Starbucks’ Thriving Neighbourhoods Program Makes It Easy To Act Locally
When it comes to corporate social responsibility, Starbucks Canada is clearly using the old saw of "think globally, act locally” as a guiding principle.
The ubiquitous American-owned coffee-shop chain, which operates some 1,000 locations here, could easily donate cash to various charitable organizations and consider itself done.
Instead, it uses its tremendous resources to foster community activism through volunteering, netting results that reflect positively both on its customer base and the corporation while making tangible, immediate enhancements to the localities it serves across the country and around the world.
Starbucks’ environmentally forward Thriving Neighbourhoods program, which encourages people to get involved in efforts great and small — swapping disposable coffee cups for reusable ones, signing up for community improvement projects, supporting its partner agency Volunteer Canada — has many points of entry and countless moving parts.
But the overarching takeaway is this: “Whether you do a little bit or a lot, giving back helps neighbourhoods thrive.” And thriving neighbourhoods are excellent places to hang out and sip fancy coffee, ergo the logic of the initiative.
The company’s global goal of reaching “one million community service hours per year by 2015” may seem lofty until you consider the achievements so far. In 2011 in Canada alone, some 12,000 volunteers nationally racked up an impressive 23,000 hours of community service (planting trees, maintaining green spaces, building playgrounds etc), bringing Starbucks Canada’s ultimate goal of logging 50,000 annual hours by 2015 well within reach.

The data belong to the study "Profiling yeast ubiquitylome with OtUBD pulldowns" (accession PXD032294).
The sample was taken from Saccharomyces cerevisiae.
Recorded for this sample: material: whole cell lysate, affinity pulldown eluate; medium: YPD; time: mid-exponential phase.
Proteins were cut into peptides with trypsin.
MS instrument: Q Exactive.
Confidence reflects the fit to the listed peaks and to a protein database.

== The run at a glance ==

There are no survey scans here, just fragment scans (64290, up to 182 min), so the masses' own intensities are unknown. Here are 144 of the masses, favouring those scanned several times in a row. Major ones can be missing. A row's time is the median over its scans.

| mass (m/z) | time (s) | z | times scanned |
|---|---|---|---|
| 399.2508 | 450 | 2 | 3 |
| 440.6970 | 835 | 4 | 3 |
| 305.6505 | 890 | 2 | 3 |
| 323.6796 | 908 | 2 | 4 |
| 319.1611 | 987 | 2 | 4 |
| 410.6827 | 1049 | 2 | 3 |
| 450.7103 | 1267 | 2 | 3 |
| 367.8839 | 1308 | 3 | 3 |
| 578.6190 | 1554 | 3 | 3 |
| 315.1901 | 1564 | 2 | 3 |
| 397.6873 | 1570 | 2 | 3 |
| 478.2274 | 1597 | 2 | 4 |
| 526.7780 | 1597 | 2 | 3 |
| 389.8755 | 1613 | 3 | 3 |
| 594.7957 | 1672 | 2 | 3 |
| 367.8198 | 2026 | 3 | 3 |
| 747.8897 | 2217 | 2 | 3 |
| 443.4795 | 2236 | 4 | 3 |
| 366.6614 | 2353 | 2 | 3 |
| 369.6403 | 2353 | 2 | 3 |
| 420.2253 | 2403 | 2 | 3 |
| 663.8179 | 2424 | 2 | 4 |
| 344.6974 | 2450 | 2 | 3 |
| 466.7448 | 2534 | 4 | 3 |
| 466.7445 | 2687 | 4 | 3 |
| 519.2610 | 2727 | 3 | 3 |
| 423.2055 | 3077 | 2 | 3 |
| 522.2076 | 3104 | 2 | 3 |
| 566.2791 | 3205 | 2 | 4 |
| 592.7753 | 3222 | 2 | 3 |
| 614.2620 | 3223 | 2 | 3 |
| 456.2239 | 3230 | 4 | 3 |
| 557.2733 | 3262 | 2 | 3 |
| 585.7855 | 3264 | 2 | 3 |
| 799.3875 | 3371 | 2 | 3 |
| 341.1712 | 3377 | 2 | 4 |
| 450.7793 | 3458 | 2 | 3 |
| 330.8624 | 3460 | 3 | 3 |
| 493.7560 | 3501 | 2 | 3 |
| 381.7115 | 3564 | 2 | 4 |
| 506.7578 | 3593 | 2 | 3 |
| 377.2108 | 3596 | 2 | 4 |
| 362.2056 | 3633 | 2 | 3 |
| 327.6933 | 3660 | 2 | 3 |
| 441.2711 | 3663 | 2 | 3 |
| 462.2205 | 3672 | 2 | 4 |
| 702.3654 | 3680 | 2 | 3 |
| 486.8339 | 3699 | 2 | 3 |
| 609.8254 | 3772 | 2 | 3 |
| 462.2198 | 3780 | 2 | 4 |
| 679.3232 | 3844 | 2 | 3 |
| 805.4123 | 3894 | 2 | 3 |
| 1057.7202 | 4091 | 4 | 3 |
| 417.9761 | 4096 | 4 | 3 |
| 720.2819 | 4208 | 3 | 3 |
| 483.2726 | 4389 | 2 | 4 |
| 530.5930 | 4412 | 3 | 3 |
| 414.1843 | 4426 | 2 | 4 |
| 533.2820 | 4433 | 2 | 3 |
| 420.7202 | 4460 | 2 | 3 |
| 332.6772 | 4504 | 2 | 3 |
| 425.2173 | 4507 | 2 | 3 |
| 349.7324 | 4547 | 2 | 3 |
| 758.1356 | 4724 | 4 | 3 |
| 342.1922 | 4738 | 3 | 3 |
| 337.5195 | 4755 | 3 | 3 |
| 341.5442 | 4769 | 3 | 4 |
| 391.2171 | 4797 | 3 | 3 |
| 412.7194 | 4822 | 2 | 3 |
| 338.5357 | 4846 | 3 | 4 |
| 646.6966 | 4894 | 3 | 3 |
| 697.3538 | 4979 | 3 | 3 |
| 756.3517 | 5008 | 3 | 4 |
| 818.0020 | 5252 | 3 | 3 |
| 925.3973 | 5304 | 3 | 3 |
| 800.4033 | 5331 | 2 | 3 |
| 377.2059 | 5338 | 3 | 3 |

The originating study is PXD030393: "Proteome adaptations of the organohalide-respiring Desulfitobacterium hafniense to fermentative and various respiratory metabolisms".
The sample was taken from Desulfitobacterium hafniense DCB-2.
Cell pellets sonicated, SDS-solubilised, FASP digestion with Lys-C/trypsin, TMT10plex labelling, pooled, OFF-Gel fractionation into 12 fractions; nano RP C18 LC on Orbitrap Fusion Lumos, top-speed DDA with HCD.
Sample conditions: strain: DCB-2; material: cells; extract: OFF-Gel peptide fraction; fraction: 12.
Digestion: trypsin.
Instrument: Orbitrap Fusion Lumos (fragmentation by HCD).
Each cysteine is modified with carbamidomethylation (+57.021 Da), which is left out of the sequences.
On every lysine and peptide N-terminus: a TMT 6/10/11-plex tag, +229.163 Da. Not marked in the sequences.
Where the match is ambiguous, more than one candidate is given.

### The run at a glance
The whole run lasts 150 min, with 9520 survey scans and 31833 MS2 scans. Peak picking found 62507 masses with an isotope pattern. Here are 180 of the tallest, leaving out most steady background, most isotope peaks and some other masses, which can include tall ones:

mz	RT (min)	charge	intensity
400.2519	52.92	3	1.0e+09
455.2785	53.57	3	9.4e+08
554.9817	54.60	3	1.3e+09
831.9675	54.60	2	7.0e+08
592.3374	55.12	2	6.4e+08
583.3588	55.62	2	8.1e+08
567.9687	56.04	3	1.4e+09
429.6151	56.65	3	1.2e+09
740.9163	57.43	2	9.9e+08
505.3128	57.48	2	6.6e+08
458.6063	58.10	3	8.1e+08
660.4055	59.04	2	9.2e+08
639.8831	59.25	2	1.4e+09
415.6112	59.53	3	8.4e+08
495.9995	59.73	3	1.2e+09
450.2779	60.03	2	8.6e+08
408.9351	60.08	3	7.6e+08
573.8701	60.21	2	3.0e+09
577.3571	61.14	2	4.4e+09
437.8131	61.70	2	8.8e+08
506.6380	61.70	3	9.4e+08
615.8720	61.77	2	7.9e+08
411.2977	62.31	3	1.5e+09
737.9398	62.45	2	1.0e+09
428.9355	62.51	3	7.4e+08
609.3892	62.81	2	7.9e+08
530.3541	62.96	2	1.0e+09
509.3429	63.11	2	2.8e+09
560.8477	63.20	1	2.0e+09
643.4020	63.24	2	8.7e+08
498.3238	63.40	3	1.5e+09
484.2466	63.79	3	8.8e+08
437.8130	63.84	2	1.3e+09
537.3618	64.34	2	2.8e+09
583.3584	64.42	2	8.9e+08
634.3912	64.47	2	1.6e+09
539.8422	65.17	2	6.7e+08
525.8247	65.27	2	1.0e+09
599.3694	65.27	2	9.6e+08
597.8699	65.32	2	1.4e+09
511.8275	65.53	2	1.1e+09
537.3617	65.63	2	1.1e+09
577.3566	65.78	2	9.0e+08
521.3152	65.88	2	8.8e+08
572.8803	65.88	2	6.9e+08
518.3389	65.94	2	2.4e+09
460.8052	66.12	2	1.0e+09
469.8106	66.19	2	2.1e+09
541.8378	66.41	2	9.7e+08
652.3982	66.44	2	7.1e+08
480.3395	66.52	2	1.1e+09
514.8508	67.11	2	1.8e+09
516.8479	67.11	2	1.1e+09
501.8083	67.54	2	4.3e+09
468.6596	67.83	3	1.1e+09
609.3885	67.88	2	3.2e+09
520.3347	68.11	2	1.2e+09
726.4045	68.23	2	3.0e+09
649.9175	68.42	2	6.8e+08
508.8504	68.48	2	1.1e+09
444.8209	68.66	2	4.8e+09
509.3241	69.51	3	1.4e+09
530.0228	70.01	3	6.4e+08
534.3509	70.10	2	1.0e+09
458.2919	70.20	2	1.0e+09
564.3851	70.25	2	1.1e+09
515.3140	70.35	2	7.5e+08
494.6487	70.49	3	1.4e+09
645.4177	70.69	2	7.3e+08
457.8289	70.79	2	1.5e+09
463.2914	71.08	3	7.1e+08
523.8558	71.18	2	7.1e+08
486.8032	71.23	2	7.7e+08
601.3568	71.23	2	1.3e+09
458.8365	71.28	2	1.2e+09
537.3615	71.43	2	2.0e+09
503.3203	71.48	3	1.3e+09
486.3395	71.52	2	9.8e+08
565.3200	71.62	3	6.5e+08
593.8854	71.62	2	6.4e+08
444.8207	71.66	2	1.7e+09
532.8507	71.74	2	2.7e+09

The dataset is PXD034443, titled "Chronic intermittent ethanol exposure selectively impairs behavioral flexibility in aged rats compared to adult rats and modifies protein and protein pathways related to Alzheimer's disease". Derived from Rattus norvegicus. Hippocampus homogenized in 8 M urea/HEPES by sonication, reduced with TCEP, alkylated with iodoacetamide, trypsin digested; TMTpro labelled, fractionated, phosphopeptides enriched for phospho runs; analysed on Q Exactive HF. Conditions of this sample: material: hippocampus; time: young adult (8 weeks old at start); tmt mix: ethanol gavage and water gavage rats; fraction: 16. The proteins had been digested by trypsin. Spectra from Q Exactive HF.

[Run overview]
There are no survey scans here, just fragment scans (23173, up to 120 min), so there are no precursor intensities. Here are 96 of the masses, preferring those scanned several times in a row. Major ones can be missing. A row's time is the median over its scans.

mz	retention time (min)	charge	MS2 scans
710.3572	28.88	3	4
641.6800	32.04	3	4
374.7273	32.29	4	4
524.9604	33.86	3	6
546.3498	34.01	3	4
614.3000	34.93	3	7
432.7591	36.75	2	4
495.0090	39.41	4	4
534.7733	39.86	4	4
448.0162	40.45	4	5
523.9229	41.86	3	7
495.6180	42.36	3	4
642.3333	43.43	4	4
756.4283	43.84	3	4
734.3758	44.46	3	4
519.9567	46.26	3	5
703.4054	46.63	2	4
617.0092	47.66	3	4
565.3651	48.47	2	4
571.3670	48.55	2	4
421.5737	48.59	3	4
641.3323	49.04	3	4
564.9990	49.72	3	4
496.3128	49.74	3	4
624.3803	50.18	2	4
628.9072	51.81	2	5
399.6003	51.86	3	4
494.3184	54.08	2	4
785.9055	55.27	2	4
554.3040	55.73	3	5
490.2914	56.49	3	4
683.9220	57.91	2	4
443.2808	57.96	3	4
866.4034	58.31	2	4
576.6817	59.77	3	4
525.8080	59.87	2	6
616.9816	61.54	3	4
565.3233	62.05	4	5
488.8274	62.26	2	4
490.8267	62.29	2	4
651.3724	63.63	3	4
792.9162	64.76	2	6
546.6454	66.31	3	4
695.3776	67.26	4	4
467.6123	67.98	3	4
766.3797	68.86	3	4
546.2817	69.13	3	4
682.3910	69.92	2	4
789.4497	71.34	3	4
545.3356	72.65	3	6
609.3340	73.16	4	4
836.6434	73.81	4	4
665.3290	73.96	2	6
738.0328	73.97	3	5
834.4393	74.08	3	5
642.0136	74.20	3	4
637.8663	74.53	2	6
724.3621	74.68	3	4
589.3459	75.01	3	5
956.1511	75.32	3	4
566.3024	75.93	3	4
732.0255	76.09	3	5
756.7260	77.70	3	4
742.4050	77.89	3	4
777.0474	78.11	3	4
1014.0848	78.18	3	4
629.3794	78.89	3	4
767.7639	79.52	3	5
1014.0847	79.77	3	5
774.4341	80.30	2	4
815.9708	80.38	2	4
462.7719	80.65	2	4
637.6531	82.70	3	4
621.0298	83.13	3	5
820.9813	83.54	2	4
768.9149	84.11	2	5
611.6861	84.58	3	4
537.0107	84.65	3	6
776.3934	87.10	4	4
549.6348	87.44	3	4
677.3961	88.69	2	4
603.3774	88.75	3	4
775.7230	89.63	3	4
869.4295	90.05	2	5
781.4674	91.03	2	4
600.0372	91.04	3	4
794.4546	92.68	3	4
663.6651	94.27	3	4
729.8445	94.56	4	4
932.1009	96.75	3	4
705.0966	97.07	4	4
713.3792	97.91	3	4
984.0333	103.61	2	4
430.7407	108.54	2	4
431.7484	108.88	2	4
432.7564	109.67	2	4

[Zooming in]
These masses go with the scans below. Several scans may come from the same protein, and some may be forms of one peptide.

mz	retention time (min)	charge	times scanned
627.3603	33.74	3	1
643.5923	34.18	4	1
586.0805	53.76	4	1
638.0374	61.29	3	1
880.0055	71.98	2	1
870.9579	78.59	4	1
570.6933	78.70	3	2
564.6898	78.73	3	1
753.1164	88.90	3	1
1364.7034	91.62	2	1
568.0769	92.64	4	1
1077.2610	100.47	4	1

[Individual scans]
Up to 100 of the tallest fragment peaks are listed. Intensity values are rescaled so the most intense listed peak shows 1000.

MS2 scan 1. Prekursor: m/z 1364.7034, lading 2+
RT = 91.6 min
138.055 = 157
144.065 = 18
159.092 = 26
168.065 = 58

Since April 1 of this year, in-store donations to Volunteer Canada via re-directed customer savings – ie: you bring your own cup, save 10 cents off the purchase price and donate that coin to the organization – are $1,200 (or 12,000 cups of coffee), building on a $30,000 kick-off donation from Starbucks.
That’s a lot of grassroots activism and it’s in place for the foreseeable. Perhaps more importantly, Starbucks and Volunteer Canada are making the basic concept of volunteering less scary to punters (oh…too much time commitment!) while making the gargantuan issue of environmental activism (where to begin?) seem do-able.
The Thriving Neighbourhoods program also draws its eight-member 2012 advisory council from across the social change spectrum (environmental, social, youth, educational) ensuring balanced oversight grounded in reality.
As Colette Bennett, national marketing manager for Starbucks Canada, tells Samaritanmag from her Vancouver office, a little really does go a long way. And the Thriving Neighbouroods tagline of “one small action, unlimited possibilities” is a whole lot more than rhetoric.
“We do have lots of programs,” Bennett offers, admitting that it’s hard to sum up the various aspects of the multi-pronged Thriving Neighbourhoods program in a single sound bite. “But the one common thread is taking some type of action to create positive change in [people’s] own local communities.”